The doctrine of the social reign of Christ
A still valid principle
Author: Stefano Fontana | Source: www.vanthuanobservatory.org
A still valid principle
The doctrine of the social reign of Christ
This doctrine belongs to the tradition of the Church and, as such, is also valid today and will always be
The principal doctrinal of the "social reign of Christ" means that the construction of human society will not be able to achieve its own natural ends without being ordained to Jesus Christ, Creator, and Savior. He, as a Creator, has constituted human society based on marriage and family, on reciprocal love and authority. Always as a Creator, the Lord has given society the rules of coexistence, setting in everything its limits. As a Redeemer, the Lord Jesus has re-created for the second time the world after sin and in the end will recap all things in himself, both heaven and earth. Jesus Christ has absolute dominion over history and the world because He is the Alpha and the Omega. Also, as Joseph Ratzinger wrote, "A God who has no power is a contradiction in terms." In memory and identity, John Paul II wrote that Christ has a real mission: "He is subjected to all things until He submits to the Father along with everything created for God to be everything in everything."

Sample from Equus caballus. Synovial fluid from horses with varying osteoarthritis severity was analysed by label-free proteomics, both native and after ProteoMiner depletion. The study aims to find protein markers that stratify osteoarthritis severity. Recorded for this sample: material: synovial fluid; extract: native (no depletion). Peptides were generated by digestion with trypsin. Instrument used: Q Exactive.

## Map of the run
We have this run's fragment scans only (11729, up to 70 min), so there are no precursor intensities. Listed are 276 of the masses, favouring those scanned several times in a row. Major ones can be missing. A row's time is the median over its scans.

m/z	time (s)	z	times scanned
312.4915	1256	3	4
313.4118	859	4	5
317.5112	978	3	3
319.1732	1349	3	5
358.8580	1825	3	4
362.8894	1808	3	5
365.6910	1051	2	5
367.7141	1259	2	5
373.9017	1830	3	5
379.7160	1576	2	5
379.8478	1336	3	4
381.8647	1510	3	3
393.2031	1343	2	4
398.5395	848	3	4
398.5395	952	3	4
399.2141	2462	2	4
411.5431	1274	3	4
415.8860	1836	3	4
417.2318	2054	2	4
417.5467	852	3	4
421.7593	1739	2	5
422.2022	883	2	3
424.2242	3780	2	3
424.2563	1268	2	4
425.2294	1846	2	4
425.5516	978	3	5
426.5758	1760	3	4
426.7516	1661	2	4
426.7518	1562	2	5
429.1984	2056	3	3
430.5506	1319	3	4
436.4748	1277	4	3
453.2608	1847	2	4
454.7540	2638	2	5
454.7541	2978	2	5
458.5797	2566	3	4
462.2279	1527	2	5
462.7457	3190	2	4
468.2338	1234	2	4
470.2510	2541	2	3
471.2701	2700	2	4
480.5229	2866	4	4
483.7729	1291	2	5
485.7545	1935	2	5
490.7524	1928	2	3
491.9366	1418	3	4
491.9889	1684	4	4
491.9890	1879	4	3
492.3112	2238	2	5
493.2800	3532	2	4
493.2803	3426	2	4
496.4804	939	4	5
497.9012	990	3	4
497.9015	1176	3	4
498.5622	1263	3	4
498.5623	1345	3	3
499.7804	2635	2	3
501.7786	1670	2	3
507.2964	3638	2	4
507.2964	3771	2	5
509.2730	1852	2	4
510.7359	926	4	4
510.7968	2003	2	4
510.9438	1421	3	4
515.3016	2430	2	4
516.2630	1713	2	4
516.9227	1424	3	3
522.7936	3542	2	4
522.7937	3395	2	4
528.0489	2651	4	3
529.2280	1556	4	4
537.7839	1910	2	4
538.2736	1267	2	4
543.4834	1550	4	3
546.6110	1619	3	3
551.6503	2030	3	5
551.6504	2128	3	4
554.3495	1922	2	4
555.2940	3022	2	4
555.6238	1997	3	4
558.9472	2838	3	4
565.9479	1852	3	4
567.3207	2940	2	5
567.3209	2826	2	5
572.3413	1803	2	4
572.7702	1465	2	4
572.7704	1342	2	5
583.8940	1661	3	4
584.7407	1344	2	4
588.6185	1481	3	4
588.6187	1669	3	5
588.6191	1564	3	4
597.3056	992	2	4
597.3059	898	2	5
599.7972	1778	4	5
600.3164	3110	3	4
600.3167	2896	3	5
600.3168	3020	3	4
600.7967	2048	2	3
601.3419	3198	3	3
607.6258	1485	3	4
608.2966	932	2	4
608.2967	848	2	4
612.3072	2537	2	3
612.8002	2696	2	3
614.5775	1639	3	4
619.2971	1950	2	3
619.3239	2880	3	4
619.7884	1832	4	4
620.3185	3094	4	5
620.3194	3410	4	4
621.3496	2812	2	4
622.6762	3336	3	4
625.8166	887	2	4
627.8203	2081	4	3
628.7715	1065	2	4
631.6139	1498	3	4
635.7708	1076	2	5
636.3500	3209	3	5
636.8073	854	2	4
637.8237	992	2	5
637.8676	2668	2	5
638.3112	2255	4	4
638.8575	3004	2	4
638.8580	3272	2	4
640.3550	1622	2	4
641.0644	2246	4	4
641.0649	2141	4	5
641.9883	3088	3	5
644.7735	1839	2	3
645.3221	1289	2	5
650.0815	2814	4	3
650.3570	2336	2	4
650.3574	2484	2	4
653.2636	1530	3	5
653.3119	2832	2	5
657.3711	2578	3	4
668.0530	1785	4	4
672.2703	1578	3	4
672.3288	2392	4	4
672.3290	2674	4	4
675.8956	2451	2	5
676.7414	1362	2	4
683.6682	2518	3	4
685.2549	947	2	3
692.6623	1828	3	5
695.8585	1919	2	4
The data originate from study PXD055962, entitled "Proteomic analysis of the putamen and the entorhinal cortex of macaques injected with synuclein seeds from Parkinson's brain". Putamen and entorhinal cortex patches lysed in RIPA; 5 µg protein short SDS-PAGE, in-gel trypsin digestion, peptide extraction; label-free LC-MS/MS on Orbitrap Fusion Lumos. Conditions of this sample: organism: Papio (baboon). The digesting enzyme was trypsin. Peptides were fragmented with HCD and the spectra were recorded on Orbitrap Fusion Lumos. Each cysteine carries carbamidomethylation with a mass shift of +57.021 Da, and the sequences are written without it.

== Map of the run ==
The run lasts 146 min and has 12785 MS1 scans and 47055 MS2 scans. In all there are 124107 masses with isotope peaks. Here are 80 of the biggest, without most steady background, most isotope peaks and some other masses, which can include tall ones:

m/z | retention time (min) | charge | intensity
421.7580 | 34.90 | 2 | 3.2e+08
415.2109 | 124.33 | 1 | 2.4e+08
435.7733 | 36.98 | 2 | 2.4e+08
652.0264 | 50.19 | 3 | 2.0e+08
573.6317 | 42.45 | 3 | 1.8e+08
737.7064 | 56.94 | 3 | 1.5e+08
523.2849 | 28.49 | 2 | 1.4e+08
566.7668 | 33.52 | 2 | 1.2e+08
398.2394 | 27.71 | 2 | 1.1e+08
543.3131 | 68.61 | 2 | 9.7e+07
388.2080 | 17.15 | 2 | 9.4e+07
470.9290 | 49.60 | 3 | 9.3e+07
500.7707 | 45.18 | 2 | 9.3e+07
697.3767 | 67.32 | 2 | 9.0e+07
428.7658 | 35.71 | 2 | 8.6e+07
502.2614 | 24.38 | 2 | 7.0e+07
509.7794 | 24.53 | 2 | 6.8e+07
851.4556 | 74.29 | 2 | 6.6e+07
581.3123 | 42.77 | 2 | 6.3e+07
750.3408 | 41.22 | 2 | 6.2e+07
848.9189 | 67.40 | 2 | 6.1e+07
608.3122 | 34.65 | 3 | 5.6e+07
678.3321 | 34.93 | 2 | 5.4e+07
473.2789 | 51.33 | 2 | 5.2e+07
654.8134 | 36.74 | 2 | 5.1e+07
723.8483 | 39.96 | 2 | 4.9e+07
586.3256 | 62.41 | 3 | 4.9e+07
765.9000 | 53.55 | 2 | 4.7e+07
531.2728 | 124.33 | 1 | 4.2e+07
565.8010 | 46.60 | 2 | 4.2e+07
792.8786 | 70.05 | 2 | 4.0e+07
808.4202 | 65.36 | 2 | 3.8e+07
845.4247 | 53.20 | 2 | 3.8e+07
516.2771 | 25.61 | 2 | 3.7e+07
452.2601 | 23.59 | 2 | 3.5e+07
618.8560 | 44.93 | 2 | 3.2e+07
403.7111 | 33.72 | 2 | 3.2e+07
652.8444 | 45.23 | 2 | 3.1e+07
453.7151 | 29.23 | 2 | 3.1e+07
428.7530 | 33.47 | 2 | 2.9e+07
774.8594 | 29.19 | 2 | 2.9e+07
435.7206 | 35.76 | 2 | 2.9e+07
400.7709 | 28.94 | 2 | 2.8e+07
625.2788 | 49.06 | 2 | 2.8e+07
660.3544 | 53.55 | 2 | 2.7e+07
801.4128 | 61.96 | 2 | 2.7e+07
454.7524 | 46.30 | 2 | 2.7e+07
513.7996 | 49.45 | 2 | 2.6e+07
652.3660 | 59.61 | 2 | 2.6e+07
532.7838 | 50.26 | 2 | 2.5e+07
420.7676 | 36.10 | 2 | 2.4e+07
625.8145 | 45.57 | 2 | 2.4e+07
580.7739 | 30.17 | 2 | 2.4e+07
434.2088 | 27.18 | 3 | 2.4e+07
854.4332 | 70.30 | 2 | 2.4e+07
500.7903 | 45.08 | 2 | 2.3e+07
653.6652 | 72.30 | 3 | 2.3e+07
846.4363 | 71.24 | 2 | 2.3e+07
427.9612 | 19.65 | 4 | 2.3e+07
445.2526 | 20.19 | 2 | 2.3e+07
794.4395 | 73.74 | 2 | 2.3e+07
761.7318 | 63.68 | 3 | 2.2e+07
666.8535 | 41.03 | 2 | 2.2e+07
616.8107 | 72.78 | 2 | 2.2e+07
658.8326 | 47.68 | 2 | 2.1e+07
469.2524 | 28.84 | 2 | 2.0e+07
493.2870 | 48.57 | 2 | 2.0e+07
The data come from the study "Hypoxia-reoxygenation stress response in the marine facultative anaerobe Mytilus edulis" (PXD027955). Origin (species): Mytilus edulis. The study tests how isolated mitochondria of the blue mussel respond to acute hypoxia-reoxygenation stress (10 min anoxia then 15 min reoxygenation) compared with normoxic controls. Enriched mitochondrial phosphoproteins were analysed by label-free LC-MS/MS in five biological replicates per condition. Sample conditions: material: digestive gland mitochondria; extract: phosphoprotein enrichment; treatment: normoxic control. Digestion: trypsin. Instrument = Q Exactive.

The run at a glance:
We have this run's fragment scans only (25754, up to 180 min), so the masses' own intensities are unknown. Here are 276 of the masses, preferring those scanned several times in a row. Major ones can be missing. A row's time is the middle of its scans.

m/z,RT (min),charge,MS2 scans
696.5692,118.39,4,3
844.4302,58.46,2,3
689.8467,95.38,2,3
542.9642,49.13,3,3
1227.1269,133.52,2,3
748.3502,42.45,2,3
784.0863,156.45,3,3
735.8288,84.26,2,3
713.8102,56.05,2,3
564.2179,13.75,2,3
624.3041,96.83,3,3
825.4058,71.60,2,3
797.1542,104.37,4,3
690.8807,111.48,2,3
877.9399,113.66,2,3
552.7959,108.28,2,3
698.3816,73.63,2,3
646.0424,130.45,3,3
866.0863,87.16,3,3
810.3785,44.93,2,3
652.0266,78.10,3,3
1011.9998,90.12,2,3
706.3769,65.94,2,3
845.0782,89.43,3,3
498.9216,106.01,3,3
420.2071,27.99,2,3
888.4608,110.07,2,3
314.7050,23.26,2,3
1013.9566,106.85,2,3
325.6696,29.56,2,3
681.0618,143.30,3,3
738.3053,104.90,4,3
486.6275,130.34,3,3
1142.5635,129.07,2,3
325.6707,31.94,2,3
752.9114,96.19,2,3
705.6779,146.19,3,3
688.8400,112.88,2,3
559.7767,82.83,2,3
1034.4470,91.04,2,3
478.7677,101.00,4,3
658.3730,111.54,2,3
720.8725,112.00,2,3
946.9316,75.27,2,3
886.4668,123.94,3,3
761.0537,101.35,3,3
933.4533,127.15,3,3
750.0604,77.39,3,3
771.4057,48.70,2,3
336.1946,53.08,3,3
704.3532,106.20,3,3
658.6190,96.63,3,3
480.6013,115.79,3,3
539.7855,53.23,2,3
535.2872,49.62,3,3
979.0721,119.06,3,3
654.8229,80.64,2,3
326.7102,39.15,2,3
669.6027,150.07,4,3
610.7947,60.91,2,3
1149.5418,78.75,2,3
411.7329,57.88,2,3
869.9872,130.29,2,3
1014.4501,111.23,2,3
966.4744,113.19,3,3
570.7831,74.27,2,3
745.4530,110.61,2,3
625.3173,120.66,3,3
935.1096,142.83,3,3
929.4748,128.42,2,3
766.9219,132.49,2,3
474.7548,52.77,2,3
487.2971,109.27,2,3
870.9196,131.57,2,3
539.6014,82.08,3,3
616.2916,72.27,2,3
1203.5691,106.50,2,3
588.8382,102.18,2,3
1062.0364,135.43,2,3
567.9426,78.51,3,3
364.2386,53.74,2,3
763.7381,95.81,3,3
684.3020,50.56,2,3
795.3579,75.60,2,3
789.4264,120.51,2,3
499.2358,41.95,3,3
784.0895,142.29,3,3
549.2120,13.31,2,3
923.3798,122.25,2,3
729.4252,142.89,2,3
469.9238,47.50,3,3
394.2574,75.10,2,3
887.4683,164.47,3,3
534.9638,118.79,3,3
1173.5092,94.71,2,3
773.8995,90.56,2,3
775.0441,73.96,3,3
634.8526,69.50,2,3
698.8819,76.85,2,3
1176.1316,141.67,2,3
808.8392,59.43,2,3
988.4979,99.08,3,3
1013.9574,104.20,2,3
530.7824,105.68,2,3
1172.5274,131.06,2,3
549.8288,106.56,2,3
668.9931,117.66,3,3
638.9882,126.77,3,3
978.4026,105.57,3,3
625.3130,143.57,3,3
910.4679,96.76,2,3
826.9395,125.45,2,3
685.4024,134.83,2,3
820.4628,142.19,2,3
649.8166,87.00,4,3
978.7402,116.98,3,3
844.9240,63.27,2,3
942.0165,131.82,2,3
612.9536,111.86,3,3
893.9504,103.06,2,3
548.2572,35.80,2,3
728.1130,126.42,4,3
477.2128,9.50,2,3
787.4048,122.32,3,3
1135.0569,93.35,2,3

A principle still valid
The doctrine of the social reign of Christ was established and taught by Pius XI in the encyclical Quas bonuses of 1925, but already the previous pontiffs had expressed their meaning, as Leo XIII in the encyclical Immortal Dei. That is why we say that this doctrine belongs to the tradition of the Church and, as such, is also valid today and will always be. Unfortunately, a wall has often been erected between the social doctrine of the reconcile and the postreconcile Church. So you might think that this doctrine, expressed at that time, is no longer valid today. But it's not like that.
The constitution Gaudium et spes of the Second Vatican Council affirms that "The creature without the Creator disappears" (N. 36). The constitution Lumen Gentium says that the laity must "order the temporal affairs according to God." The Apostolicam decree actuositatem teaches that it is for the laity to "fill in a Christian spirit the thought and the customs, the laws, and the structures of the community in which one lives" (N. 13). All these are undoubted references to the reign of Christ.